Healing Stories: Counselor Faces Huge Anxiety in the Face of Hurricane Irma
It’s not often that we hear the gut wrenching truth from a mental health professional about facing their own anxiety in one of the biggest storms in life.
But that’s what is one of many things that separates David Essel, A number one best-selling author, counselor, life coach and radio host from so many other individuals in this world… Is that he’s willing to share his vulnerable moments as well as his powerful ones.
David is still suffering from the effects of hurricane Irma as this article is being written. He finally found a hotel to stay in after four nights of sleeping in a home without electricity and temperatures reaching 100° every evening. David shares what he believes to be the most important keys in dealing with anxiety in life.
“I’ve been through several hurricanes as I’ve lived in Florida for the last 40 years and everyone of them brings a different type of anxiety. Fear. Unsettledness. But the most recent one, hurricane Irma, affected me in a way I had never experienced it before.
The massive size of the hurricane was one thing that we had to all contend with, and as the news reports leading up to the striking of this hurricane became more prevalent, it was obvious this could be the worst ever. Some people were saying it was four or five times the size of hurricane Andrew that absolutely destroyed many communities around Miami Florida.
I live on the West Coast of Florida, Fort Myers Florida, and we weren’t sure if we are going to get a direct hit or not. In the beginning of the forecast it looked like it was going to go up the East Coast of Florida… But that was to change quickly.
My home is in a flood zone so I had arranged a hotel not far from where I live to take myself and my dog because they have generators. I figured what better place to be than 3 to 4 stories above the ground in a hotel with generators. But on the day we were supposed to move in, Saturday, they closed the hotel. Now what the hell do I do?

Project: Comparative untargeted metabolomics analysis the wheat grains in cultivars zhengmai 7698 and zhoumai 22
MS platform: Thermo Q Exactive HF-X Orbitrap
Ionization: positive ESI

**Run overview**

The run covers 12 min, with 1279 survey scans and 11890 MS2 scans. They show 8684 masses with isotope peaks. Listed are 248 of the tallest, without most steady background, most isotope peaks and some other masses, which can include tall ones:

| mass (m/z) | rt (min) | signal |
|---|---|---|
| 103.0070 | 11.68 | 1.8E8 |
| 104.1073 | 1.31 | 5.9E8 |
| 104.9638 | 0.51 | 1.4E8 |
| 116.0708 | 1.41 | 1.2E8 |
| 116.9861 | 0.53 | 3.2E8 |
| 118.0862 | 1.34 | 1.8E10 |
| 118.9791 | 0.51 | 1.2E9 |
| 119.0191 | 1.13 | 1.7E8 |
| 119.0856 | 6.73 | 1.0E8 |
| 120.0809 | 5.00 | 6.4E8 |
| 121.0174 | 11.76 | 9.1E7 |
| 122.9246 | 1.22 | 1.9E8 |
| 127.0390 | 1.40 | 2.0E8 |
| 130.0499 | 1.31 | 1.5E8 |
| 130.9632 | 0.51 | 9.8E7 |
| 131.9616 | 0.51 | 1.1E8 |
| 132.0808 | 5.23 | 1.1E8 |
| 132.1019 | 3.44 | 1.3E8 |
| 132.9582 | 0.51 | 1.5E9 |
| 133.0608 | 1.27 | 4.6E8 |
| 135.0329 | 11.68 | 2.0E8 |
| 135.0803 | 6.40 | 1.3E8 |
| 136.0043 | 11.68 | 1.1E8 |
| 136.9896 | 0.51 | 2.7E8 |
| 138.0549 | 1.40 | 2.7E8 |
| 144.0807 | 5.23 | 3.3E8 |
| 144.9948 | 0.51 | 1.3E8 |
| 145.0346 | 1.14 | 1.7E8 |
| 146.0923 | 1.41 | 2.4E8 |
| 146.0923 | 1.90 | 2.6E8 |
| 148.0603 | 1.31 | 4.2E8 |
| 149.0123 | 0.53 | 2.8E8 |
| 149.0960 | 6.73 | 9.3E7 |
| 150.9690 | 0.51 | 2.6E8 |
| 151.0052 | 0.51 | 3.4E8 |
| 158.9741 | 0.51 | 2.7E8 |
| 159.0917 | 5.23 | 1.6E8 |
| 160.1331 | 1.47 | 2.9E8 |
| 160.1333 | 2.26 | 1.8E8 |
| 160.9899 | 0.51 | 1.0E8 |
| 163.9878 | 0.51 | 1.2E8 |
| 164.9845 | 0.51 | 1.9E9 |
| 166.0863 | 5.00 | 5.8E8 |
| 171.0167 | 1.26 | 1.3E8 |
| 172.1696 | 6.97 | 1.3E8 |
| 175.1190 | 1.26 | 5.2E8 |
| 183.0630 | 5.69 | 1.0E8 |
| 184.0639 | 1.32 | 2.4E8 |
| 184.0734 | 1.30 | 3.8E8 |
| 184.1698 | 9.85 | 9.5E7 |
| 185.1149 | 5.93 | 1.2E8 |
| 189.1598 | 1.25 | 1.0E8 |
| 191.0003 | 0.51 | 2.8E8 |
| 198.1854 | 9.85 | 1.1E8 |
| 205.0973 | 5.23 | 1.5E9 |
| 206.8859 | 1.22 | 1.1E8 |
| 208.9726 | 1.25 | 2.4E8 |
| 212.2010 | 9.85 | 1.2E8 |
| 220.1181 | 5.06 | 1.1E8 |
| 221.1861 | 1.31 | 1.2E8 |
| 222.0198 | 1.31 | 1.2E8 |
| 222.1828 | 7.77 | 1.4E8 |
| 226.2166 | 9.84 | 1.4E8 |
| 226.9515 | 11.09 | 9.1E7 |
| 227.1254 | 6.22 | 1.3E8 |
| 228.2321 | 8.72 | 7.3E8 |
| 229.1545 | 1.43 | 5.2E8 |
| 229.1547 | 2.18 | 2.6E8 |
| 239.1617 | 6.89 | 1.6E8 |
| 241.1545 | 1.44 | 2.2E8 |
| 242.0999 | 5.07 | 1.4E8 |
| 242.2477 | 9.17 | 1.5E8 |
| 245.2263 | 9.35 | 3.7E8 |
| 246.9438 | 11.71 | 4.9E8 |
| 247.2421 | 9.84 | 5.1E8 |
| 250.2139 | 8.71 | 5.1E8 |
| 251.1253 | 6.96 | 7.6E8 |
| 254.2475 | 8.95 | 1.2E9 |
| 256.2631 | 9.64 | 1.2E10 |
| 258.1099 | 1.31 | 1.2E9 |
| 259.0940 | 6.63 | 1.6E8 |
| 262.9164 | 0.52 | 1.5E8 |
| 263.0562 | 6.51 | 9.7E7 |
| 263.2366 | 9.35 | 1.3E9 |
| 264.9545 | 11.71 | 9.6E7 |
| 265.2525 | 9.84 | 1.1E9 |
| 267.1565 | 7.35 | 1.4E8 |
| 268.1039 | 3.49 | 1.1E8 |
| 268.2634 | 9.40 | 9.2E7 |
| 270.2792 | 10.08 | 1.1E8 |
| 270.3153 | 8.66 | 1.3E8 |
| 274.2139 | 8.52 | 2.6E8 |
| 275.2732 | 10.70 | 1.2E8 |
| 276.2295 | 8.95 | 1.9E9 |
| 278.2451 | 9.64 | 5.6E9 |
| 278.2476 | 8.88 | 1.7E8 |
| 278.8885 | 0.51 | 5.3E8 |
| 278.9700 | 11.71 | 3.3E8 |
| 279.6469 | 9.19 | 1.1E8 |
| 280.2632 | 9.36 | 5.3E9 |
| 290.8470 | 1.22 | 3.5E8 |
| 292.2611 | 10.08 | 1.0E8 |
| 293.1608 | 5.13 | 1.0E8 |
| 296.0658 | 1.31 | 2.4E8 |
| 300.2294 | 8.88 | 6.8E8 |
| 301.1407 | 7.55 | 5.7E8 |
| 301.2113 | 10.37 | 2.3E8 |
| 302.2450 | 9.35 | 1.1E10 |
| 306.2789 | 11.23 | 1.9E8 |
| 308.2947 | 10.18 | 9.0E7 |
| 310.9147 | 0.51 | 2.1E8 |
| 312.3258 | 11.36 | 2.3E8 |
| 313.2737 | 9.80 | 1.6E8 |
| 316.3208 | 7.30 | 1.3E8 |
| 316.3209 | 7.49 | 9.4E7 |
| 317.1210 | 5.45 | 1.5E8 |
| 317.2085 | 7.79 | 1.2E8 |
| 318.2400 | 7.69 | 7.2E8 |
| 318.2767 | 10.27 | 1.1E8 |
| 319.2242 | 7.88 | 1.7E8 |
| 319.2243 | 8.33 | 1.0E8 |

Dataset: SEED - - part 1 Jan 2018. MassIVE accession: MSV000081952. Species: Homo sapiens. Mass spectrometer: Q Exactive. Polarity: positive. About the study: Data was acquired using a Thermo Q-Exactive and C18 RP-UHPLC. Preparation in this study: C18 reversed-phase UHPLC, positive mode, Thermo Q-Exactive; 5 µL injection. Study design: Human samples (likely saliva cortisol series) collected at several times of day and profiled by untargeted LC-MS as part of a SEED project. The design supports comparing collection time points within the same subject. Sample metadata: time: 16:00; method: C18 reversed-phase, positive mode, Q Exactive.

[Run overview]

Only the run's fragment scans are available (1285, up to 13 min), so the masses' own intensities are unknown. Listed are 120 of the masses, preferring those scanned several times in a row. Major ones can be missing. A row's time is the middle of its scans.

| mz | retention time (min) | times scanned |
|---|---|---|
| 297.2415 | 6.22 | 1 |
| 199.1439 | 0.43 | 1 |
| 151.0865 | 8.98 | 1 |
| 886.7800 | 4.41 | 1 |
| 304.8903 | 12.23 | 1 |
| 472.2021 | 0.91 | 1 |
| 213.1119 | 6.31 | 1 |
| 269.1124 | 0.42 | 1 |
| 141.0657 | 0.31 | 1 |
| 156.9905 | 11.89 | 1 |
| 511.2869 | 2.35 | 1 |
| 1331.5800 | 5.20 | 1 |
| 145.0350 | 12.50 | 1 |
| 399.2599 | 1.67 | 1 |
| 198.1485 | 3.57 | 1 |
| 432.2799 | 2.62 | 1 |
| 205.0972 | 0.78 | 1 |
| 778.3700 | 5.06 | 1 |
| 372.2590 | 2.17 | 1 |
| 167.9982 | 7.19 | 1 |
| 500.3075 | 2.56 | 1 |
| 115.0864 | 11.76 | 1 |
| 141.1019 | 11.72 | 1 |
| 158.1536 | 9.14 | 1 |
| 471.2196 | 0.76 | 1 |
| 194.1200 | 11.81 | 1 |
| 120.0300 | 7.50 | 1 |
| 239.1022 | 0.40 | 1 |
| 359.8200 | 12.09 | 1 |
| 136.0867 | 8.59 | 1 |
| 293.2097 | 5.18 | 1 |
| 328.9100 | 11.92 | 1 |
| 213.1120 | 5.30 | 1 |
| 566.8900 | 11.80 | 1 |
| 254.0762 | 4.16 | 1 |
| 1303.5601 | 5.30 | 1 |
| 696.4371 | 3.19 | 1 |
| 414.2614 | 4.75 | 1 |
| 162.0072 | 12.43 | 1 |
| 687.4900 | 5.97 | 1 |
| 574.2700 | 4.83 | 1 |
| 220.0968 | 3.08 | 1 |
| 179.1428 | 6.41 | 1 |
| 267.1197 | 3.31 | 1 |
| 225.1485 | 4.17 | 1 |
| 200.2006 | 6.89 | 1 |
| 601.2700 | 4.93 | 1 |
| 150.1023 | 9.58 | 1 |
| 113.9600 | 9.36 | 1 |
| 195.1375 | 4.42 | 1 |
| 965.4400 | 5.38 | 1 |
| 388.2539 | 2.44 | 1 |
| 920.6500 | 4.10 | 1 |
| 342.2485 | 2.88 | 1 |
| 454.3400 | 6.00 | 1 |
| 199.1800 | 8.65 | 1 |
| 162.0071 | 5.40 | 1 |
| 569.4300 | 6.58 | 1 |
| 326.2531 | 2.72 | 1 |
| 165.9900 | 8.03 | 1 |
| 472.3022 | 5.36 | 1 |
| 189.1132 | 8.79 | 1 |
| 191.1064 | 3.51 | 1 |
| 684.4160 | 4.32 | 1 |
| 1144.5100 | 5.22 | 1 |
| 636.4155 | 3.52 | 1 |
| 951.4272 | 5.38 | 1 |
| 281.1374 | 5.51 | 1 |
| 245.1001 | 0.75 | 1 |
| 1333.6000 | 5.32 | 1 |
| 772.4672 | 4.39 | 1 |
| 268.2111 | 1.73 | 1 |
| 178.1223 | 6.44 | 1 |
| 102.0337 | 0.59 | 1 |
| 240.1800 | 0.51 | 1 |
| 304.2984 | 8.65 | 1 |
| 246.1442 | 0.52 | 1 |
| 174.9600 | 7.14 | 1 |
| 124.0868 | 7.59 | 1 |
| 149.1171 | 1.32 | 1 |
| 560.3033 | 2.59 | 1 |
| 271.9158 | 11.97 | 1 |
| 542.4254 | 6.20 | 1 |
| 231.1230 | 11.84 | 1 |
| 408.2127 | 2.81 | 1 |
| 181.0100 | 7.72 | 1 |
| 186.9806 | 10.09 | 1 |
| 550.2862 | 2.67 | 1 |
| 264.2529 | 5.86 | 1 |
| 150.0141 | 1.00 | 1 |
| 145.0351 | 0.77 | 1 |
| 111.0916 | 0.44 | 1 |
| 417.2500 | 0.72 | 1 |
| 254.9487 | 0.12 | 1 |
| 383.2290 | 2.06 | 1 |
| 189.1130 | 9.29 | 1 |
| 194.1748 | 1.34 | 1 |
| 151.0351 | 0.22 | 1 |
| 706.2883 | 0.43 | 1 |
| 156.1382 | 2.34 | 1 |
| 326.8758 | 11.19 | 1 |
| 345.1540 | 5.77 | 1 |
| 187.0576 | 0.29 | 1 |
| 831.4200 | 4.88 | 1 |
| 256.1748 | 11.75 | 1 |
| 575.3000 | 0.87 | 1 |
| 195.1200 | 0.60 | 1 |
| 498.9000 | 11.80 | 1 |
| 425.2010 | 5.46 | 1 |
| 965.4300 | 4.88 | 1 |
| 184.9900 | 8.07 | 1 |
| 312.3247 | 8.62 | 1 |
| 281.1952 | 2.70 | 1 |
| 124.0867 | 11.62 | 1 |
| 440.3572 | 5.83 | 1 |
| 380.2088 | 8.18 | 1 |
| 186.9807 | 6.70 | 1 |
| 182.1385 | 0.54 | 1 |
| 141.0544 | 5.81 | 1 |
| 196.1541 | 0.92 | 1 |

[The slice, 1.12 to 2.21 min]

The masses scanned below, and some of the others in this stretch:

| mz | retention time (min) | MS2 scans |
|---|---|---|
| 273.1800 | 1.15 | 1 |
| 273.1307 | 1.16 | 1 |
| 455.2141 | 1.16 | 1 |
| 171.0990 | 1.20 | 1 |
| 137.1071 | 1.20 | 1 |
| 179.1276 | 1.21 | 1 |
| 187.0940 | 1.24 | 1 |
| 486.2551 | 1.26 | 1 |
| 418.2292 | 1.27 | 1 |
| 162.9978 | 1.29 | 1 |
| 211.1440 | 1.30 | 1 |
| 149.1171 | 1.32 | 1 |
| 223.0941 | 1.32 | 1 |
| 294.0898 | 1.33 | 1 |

I started calling around to realtor friends to see if anyone had a home that I could rent for even a week or two or a month in case the damage from the hurricane was that bad. But no one could find anything for me to jump into at the last minute.
I decided not to evacuate because I knew I had a safe place in the hotel but I had no idea that safe place would be taken from underneath me.
I started to call friends of mine and found one, John Biffar, who was out of town and said I could stay in his condominium which might be a little safer than my house. So I moved in with my dog and sat down to battle what could be the storm of the century.
For the past seven days I had been planning for this. Plenty of food. Water. Flashlights. Everything I could possibly need if it was going to be an extended stay outside of my house.
But then things started to change on the news. It looked like Irma was taking a direction towards Fort Myers and away from Miami. At about 3 o’clock in the afternoon I lost it. Tears started streaming down my face. I was on the ground floor condominium, not far from a major river, and if we did get a direct hit I was Surely going to be flooded out of here as well.
As tears streamed down my face, I looked down and there was my dog Saint looking up at me, I told him that I was human, I was afraid, and we would make it through somehow.